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Streets And Finance Top Meeting


November 8, 2018

Shawnee City Commissioners refused adopting a complete streets policy they said they weren't given time to review or discuss and that the city cannot afford at this time.

"There is no use trying to fool the people that we're going to do it when we're not – we don't have the money," Vice Mayor James Harrod said.

Commissioner Ben Salter agreed and added that the first he heard of the policy was when reading it in a local newspaper that reported the commission supported the new policy. Harrod said it isn't that he doesn't like the idea behind the policy but said the commission hadn't been given the opportunity to discuss it, that parts of it said it didn't have to be followed and the city would be unable to financially support or enforce it for at least two years.

"When we approve a policy that is something that should be (for us) to do but one paragraph says we don't have to do it," he said. "What the Blue Zones people need to see is we don't have the money to do what we would like and if we develop a policy, it needs to be followed. And there has been no consideration by the commission; it just showed up."

The policy, as Community Development Director Justin DeBruin explained, would ensure all types of travelers' needs would be considered in future street projects. He said it would apply to all projects that involve roadway or utility improvements that are in the public right of way.

Blue Zone representatives and members of the public spoke in support of the policy prior to the commission's consideration. Each said it would help make sure that those who walk, bike or use other transportation would be able to navigate the city in a more equitable way.

Commissioner Ron Gillham, Sr. said he researched complete streets policies online and found there was "nothing harmful it could do" and said it could be used as a "guiding light." DeBruin said adopting the policy could help the city be eligible for certain federal funds, provide flexibility and would be reviewed annually to determine its success.

Mayor Richard Finley also weighed in, stating that while he wants to be able to support Blue Zones initiatives, such as this policy, he found it to have "lots of shalls and wills" that are of concern to him. He explained that he doesn't believe the city should be the "police force" for Blue Zones.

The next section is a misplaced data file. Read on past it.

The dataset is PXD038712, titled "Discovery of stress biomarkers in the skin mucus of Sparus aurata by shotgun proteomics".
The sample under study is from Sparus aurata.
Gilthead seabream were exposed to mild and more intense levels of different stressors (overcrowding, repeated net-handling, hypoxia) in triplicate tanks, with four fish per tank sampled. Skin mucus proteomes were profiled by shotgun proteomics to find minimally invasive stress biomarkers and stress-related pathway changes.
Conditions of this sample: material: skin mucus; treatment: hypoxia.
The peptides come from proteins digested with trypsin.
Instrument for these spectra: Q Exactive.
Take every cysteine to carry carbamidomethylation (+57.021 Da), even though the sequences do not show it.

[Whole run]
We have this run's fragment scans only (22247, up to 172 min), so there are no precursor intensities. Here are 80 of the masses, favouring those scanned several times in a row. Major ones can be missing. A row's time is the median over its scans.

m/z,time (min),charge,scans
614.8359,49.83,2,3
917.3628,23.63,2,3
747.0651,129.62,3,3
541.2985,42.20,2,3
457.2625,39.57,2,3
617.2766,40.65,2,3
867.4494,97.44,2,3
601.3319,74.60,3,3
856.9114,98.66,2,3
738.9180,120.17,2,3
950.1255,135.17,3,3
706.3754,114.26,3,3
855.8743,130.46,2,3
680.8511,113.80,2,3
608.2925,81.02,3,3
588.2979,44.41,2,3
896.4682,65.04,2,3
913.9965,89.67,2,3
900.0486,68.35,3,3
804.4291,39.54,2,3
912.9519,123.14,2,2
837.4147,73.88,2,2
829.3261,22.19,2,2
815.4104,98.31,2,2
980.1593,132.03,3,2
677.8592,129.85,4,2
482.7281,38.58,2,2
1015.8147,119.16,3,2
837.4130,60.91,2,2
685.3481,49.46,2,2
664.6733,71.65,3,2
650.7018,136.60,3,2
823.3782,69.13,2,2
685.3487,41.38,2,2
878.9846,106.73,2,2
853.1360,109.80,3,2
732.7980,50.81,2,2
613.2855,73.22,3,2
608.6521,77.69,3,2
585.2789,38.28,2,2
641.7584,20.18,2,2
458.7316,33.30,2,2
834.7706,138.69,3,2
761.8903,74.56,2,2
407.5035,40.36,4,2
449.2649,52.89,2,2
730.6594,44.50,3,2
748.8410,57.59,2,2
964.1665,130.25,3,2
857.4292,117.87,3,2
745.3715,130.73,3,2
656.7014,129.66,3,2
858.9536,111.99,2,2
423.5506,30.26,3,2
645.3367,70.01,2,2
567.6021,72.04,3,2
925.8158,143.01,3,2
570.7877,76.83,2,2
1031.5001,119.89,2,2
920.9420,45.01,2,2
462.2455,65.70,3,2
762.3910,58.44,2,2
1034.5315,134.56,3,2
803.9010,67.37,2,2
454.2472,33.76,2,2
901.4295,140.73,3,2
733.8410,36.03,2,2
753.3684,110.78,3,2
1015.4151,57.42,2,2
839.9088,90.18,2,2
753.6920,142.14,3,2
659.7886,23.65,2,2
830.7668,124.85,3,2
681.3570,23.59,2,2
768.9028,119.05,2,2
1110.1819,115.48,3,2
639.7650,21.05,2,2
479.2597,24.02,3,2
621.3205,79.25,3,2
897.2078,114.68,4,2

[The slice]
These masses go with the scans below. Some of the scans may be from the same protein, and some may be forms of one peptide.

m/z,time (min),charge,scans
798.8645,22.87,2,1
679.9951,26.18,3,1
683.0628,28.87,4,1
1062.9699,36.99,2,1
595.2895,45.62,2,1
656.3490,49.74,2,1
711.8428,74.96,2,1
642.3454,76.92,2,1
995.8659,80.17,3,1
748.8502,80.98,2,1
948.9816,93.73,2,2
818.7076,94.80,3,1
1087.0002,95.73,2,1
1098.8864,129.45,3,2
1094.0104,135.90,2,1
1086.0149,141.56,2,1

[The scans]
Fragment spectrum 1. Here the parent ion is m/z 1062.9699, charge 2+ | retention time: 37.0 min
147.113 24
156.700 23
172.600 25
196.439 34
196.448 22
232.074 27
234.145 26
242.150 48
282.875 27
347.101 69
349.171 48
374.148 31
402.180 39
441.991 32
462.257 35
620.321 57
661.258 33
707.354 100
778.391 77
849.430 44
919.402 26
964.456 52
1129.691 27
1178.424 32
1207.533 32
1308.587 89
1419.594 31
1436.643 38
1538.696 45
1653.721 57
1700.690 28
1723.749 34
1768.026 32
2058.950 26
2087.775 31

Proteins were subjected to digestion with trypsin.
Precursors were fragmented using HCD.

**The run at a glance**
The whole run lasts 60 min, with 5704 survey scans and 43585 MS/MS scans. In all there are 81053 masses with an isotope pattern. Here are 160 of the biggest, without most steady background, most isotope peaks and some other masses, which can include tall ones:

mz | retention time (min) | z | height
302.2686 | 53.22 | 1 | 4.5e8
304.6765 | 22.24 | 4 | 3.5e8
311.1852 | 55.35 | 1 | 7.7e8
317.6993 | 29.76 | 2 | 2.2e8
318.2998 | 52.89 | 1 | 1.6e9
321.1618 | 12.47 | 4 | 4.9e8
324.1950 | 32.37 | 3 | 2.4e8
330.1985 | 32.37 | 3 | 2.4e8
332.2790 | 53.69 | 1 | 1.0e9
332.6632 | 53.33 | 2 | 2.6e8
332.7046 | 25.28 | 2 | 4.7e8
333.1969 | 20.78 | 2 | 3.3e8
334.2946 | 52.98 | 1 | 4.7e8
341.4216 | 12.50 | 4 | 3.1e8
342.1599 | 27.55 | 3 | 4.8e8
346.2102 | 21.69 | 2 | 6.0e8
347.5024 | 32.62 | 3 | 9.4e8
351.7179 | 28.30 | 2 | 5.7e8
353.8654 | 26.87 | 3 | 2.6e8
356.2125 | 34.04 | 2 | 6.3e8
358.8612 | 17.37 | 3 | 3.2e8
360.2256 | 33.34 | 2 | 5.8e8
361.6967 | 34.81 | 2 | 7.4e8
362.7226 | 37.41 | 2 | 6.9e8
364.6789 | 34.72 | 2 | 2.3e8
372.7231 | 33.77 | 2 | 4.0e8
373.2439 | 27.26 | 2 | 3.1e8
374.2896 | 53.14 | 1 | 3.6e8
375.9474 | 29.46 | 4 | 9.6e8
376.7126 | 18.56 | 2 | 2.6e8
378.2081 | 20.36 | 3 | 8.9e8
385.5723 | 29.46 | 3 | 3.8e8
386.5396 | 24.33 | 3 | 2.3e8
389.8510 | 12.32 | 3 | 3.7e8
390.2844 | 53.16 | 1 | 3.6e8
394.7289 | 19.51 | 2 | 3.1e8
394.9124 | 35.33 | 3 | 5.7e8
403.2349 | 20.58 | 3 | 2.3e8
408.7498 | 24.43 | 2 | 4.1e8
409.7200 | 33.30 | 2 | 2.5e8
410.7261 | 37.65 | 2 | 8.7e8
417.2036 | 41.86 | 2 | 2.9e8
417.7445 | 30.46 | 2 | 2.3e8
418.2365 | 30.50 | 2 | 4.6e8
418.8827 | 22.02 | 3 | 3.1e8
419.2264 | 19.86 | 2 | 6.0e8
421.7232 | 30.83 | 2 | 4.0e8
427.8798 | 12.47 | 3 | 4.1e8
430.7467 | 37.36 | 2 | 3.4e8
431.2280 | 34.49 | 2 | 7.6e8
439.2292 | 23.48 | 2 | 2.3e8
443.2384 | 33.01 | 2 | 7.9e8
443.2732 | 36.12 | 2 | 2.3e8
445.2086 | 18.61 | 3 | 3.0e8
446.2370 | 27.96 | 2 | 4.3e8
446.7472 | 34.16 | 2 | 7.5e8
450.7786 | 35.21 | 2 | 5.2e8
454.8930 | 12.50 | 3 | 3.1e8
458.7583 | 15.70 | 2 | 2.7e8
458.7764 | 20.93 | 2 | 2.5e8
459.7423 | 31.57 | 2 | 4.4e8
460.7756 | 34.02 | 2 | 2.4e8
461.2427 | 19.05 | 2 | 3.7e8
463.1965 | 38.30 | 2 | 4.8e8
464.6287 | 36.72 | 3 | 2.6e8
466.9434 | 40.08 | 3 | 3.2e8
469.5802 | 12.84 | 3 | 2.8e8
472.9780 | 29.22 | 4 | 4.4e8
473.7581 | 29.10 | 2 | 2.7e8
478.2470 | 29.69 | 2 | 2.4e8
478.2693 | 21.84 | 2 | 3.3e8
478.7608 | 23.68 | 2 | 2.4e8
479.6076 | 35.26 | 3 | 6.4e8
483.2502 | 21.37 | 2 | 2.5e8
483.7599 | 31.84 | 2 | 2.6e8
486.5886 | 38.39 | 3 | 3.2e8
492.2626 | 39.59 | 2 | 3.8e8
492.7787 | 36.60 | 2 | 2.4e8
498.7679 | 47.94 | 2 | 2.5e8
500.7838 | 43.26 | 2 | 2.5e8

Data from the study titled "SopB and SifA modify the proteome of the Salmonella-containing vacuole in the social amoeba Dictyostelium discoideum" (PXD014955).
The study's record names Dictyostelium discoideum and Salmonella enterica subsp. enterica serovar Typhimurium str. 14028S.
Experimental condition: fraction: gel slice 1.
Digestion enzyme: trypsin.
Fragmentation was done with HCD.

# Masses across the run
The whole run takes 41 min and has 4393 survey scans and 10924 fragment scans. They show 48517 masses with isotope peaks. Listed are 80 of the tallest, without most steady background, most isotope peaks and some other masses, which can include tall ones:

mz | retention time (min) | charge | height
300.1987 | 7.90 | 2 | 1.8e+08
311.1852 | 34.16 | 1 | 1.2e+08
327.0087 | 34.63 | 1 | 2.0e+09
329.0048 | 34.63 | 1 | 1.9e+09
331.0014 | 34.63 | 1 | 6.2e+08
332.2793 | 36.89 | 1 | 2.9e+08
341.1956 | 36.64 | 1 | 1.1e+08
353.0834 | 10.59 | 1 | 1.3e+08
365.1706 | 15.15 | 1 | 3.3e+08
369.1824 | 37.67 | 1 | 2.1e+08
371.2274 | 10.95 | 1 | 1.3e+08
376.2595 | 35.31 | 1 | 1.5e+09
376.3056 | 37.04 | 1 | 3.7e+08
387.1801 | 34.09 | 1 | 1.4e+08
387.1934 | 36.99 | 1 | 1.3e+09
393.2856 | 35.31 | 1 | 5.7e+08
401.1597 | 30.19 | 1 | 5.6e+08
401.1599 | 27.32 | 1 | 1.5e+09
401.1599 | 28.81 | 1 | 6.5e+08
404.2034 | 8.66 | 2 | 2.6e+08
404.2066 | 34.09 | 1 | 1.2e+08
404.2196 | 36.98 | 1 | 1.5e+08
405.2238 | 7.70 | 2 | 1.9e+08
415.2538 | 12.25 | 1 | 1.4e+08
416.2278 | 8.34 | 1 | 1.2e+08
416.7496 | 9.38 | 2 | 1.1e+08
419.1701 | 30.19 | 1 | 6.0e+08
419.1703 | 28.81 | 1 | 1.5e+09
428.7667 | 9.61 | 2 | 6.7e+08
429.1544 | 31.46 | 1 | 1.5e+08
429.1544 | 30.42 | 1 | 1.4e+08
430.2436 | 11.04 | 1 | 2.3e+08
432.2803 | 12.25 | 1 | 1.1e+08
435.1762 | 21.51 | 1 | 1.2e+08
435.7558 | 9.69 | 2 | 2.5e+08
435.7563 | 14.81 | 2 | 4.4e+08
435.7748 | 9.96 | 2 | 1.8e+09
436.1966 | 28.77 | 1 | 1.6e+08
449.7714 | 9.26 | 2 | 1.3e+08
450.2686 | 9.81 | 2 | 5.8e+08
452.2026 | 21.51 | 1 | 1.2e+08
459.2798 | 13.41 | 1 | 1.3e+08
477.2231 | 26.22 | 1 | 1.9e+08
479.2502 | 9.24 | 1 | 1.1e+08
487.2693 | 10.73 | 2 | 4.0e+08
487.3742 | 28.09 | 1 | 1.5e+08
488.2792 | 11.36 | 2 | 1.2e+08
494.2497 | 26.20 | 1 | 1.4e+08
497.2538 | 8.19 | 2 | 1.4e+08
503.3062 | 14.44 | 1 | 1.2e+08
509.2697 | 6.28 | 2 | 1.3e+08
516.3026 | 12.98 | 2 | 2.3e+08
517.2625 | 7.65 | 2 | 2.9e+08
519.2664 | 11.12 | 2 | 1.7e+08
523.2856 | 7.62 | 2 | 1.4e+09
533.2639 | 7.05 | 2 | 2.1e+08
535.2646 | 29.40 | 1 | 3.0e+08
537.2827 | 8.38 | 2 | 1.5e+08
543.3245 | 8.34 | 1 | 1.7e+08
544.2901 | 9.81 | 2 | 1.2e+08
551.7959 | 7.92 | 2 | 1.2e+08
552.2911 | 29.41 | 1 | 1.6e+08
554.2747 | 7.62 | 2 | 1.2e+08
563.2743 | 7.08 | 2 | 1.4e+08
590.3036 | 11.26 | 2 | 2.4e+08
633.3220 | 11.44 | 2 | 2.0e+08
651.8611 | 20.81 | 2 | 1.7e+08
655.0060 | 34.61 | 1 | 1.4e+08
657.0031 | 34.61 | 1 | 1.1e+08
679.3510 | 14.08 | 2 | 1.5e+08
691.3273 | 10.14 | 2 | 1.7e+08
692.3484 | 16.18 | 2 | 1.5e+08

Commissioner Mark Sehorn said he agrees with the concept but said the costs can "get overboard," especially when there are add-ons. He said the costs can get "so absorbent" and reminded others that these are "real dollars" needed to address those costs.

The commission deferred the item without giving a specific date to address it in the future.

Commissioners also received a report from Assistant City Engineer Michael Ludi regarding engineering projects that included preliminary study data that shows only about five percent of the city's streets "fall between very poor and poor, which is very good on the national percentage." The streets included in that report were those with asphalt or concrete and not those that are dirt or gravel, he said.

He said the field work for the study of the city's streets is complete but the data is being analyzed and another report will be given sometime in the future when that information is available. He said the list of capital improvement street projects lists Kickapoo first because it is one the city is working on at this time.

The commission approved directing financial advisors to seek bids for a loan to use as a possible financing option for capital projects throughout the city. Finance Director Chance Allison said the city has an opportunity to borrow up to $10 million this year with "favorable interest rate treatment" now and possible additional borrowing in the future.

The commission also agreed to defer until its next November meeting the selection of an executive search firm that can assist with locating a permanent city manager. A total of eight firms submitted proposals that range from $14,450 to $28,000, with the lowest bid coming from the only Oklahoma firm to submit a proposal.

In other business, the commission approved a compensation amount for Nicholas Atwood, who was named as the acting municipal judge. The compensation, which had to be approved through a city resolution, is equal to biweekly gross installments of $1,538.46 each.

The commission also approved the annexation of another 1.57 acres of land owned by the North Rock Creek School Board at 42308 Garretts Lake Road. And they approved an annual resolution to accept a facilities joint-use agreement with Shawnee Public Schools.

In addition, they unanimously approved an ordinance to amend city code in relation to the regulation of tobacco and vapor product use. The commission deferred action on authorizing the replacement of an engine for a 2012 flusher truck for the utility department so staff can study the issue more and bring it back to the commission at a later date.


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